The Saga Re-Read: Saga #7

By Zack Quaintance & Cory Webber — Saga #7 is an issue that’s heavy on this book’s dual interests: family dynamics, and a state of infinite galactic war. For my money, it’s also the issue in which those two throughlines begin to seamlessly blend, as writer Brian K. Vaughan and artist Fiona Staples seem to discover here the formula that best serves their story.

Look, for example, at the first five pages, an anecdotal lead that indoctrinates us to young Marko’s earliest experiences with the war. This little bit, short as it is, does wonders to indoctrinate readers to the effect prolonged generational hostilities have on society through the lives of one family, while simultaneously seeding the tense dynamic between Alana and her new in-laws. It’s work that hits that magic middle ground in comics, straddling the line between efficiency and entertainment.

But I digress...I can (and do) prattle on about storytelling craft and comic book structure all day. Let’s put a pin in all that and get on to the specifics of this issue of Saga!

Saga #7

Here’s the official preview text from way back when for Saga #7:

Brian K. Vaughan and Fiona Staples' smash-hit ongoing series returns! An all-new adventure begins, as new parents Marko and Alana make an unexpected discovery in the vast emptiness of outer space.

So yeah, this is the start of the book’s second arc, likely following a roughly three-month break, the same sort Saga has taken since the series inception (until this recent one year minimum hiatus, the impetus for our reading project). There’s definitely, as I touched on above, a new sense of polish and focus to the comic now, so much so that one imagines Vaughan and Staples sitting down together before getting to work again so as to evaluate everything that worked and didn’t work, identifying along the way the direction they wanted the tone of the book to go.

A Re-Reader’s Perspective by Zack: This was just a fantastic issue of Saga, likely my favorite yet, with the way it runs the whole range of this series’ strengths. It’s all in this book: Hazel’s voice and narration, gross out visuals, unique new monster designs, soap opera twists, and family bonding that moves at breakneck speed from disastrous to awkward to heartrending. This is the first time since we’ve started I’ve been tempted to push right through and read the next issue. Great stuff.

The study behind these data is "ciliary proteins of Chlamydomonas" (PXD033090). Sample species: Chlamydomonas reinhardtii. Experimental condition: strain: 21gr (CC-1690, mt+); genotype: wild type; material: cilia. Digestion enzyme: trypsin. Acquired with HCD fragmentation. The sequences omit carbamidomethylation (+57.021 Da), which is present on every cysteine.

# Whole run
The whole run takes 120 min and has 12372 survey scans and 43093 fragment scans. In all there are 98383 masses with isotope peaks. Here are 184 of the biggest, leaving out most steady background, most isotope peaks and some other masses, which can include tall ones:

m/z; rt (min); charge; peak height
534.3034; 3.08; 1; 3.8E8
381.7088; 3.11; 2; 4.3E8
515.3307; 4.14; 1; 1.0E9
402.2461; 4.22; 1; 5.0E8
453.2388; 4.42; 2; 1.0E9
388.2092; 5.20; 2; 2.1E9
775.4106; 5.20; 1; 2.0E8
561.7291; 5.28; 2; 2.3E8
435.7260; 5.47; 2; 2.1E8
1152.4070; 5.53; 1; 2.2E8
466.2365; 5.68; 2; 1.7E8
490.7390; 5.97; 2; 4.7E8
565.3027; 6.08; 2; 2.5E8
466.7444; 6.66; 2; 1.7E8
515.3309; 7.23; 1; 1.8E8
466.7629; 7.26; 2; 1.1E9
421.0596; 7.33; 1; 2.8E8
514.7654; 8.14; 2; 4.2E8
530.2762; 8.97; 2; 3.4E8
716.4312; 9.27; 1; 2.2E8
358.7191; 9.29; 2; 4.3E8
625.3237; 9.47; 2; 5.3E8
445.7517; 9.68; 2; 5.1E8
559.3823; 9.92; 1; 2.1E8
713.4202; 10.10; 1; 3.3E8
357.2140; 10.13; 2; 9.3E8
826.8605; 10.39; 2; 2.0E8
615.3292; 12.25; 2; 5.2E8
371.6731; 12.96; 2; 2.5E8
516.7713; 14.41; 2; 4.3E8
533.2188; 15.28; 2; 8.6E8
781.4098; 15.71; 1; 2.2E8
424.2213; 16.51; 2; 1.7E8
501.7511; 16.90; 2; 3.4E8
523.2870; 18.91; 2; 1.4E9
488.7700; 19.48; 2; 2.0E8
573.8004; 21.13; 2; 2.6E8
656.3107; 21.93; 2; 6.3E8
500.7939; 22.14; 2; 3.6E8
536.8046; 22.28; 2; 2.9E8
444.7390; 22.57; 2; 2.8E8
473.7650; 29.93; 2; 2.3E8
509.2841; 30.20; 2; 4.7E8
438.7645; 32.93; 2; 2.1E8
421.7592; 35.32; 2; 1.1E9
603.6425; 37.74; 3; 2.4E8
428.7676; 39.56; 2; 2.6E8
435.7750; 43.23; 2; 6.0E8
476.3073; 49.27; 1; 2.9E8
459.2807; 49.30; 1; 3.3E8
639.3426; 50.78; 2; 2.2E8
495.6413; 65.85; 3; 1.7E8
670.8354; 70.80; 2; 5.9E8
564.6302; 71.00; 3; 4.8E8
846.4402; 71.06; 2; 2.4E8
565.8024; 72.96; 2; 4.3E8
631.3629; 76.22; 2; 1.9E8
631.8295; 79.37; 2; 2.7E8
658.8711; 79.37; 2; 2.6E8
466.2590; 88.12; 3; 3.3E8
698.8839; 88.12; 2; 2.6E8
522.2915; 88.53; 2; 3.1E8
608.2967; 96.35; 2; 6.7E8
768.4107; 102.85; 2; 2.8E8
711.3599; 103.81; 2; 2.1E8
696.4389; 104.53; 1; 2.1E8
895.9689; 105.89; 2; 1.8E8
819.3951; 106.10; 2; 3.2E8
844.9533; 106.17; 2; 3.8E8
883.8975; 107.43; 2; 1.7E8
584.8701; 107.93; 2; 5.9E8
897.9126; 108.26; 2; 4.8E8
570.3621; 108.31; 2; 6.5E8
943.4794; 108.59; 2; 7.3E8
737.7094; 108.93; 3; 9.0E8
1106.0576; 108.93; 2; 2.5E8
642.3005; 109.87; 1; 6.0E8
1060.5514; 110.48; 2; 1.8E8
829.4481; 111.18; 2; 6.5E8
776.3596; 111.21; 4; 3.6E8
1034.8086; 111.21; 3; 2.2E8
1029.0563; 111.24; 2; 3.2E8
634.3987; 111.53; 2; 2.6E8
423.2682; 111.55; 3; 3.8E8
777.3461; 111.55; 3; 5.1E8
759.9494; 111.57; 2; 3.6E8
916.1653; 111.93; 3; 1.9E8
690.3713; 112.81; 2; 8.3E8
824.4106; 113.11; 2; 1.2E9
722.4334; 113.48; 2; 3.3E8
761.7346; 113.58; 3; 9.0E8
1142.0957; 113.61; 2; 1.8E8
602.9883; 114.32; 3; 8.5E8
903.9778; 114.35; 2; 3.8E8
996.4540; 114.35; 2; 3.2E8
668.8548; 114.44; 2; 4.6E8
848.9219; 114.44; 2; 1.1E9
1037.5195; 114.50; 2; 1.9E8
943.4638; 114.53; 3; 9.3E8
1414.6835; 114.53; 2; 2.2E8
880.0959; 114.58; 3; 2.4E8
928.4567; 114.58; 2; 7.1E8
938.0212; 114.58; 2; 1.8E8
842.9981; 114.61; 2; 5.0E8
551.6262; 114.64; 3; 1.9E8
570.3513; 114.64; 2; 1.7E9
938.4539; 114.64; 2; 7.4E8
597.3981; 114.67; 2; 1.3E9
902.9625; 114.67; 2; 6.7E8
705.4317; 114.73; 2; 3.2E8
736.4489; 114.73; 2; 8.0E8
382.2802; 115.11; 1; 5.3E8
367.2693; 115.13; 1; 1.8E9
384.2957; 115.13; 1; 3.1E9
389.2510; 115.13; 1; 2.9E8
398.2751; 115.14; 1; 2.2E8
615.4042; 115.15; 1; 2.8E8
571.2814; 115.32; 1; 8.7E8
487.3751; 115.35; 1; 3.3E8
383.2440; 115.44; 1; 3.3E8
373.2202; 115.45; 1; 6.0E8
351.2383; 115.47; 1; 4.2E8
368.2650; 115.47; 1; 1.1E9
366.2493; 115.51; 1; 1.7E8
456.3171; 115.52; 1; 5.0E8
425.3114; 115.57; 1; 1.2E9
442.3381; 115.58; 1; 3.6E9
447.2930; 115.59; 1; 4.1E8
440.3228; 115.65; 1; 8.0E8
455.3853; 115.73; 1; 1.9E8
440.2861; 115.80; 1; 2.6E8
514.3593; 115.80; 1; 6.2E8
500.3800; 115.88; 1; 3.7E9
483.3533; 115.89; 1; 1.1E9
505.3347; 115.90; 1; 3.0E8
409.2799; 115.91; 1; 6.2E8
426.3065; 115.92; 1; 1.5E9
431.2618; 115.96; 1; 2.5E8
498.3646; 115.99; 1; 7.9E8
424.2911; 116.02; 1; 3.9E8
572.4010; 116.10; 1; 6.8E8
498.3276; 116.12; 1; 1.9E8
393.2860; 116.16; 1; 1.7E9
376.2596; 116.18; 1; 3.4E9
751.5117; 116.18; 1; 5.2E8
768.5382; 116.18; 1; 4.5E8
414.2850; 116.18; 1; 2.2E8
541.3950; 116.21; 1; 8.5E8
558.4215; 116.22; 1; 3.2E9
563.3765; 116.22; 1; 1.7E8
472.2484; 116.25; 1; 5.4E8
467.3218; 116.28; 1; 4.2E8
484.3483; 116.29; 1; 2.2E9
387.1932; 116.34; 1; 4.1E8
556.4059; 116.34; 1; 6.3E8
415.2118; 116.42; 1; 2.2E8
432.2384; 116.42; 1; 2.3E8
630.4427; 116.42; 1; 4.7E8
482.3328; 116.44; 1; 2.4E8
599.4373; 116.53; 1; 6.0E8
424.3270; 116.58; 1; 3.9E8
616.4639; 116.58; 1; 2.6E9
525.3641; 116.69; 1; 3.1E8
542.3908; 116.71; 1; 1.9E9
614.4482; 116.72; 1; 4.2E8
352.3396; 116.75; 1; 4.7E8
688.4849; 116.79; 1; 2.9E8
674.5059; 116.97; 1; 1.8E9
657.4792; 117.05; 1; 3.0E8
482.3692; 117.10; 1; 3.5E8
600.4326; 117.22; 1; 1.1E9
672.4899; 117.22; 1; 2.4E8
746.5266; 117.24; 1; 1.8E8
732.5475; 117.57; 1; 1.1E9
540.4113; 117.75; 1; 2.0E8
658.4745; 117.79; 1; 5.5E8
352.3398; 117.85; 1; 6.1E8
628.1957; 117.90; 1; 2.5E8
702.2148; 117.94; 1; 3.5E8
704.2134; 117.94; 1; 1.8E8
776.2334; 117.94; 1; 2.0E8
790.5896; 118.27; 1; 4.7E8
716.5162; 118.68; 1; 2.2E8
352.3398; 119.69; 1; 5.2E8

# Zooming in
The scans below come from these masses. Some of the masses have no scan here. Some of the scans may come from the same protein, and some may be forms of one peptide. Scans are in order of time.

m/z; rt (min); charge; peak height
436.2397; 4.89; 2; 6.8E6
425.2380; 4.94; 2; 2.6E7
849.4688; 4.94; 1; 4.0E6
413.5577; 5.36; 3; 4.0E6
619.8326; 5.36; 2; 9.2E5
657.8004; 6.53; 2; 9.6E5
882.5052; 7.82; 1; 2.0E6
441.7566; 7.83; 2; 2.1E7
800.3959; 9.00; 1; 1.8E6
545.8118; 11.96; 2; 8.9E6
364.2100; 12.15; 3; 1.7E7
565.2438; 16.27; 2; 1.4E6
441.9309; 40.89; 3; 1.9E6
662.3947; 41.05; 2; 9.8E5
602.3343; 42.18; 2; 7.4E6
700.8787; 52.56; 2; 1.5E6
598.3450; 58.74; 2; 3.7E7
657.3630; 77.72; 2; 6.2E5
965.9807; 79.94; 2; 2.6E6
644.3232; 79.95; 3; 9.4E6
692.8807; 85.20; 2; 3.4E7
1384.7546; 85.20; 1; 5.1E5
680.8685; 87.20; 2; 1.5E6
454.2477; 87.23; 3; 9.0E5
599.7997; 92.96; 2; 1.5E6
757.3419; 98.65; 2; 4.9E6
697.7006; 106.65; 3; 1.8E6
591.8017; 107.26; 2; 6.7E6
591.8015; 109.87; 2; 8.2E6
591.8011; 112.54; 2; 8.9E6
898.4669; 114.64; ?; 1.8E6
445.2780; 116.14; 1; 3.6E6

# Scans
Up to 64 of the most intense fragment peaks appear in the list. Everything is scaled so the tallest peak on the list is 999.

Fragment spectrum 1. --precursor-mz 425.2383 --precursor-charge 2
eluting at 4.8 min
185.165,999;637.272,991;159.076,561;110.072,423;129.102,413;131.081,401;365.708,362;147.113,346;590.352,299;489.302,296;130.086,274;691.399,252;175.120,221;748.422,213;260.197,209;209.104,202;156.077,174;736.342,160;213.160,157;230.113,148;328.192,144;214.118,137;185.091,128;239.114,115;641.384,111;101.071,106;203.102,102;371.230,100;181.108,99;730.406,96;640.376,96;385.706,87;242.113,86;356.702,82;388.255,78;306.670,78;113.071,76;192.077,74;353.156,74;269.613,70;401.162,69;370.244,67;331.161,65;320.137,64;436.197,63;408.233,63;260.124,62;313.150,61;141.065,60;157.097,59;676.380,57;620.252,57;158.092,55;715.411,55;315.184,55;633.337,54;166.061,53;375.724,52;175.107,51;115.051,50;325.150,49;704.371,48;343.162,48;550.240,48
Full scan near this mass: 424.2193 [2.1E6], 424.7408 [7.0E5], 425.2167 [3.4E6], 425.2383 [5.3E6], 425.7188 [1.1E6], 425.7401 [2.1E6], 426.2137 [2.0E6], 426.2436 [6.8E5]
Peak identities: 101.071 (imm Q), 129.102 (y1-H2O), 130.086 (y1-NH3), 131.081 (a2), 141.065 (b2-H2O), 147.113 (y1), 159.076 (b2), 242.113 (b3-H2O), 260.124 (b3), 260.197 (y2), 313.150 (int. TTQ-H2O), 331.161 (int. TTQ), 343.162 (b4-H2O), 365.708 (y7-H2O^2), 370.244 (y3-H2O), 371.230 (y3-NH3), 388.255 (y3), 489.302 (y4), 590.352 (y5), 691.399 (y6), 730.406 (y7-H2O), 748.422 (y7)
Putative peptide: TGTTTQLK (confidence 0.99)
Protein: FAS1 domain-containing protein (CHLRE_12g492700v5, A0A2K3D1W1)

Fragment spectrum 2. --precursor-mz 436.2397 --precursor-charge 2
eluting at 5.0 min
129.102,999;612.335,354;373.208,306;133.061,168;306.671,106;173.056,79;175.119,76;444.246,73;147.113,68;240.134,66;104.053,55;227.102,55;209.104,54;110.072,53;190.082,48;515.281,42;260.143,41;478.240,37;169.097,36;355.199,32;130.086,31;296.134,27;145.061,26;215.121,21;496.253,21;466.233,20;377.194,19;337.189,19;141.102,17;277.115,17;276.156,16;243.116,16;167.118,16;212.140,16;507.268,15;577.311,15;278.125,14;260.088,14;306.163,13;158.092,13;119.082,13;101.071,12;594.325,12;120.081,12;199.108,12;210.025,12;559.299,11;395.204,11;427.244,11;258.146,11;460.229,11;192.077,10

A New Reader’s Perspective by Cory Webber: Saga #7 features a familiar family dynamic: disapproving in-laws (not that I speak from experience or anything). Herein, Vaughan introduces us to Marko’s parents, and we see similarities between the generational gaps that we experience in our own lives, namely attitudes toward war and how the younger generation doesn’t make much mind of it, or seem to respect it, since it’s been an ever-present part of their lives. I think this is one of the bigger appeals to Vaughan and Staples’ Saga, the parallels between their worlds and ours. Also, another hallmark of their work is their talent for injecting real, emotional drama, and we see it again in this issue by way of a startling confession. All this and I haven’t mentioned the splash page that will forever be burned into my retinas. Maybe I was avoiding it? At any rate, if you’ve read Saga #7, then you know what I’m talking about. If not, then you’ve been forewarned — keep the eye bleach handy!

Cory’s New Reader Predictions: Vaughan and Staples will find a way to replace the aforementioned image burned into my retinas with one that will be even grosser.

Cory Webber is a work-from-home entrepreneur who also reads and reviews comics for fun. Find him on Twitter at @CeeEssWebber. He lives in Lehi, Utah with his wife and three sons.

Zack Quaintance is a tech reporter by day and freelance writer by  night/weekend. He Tweets compulsively about storytelling and comics as BatmansBookcase.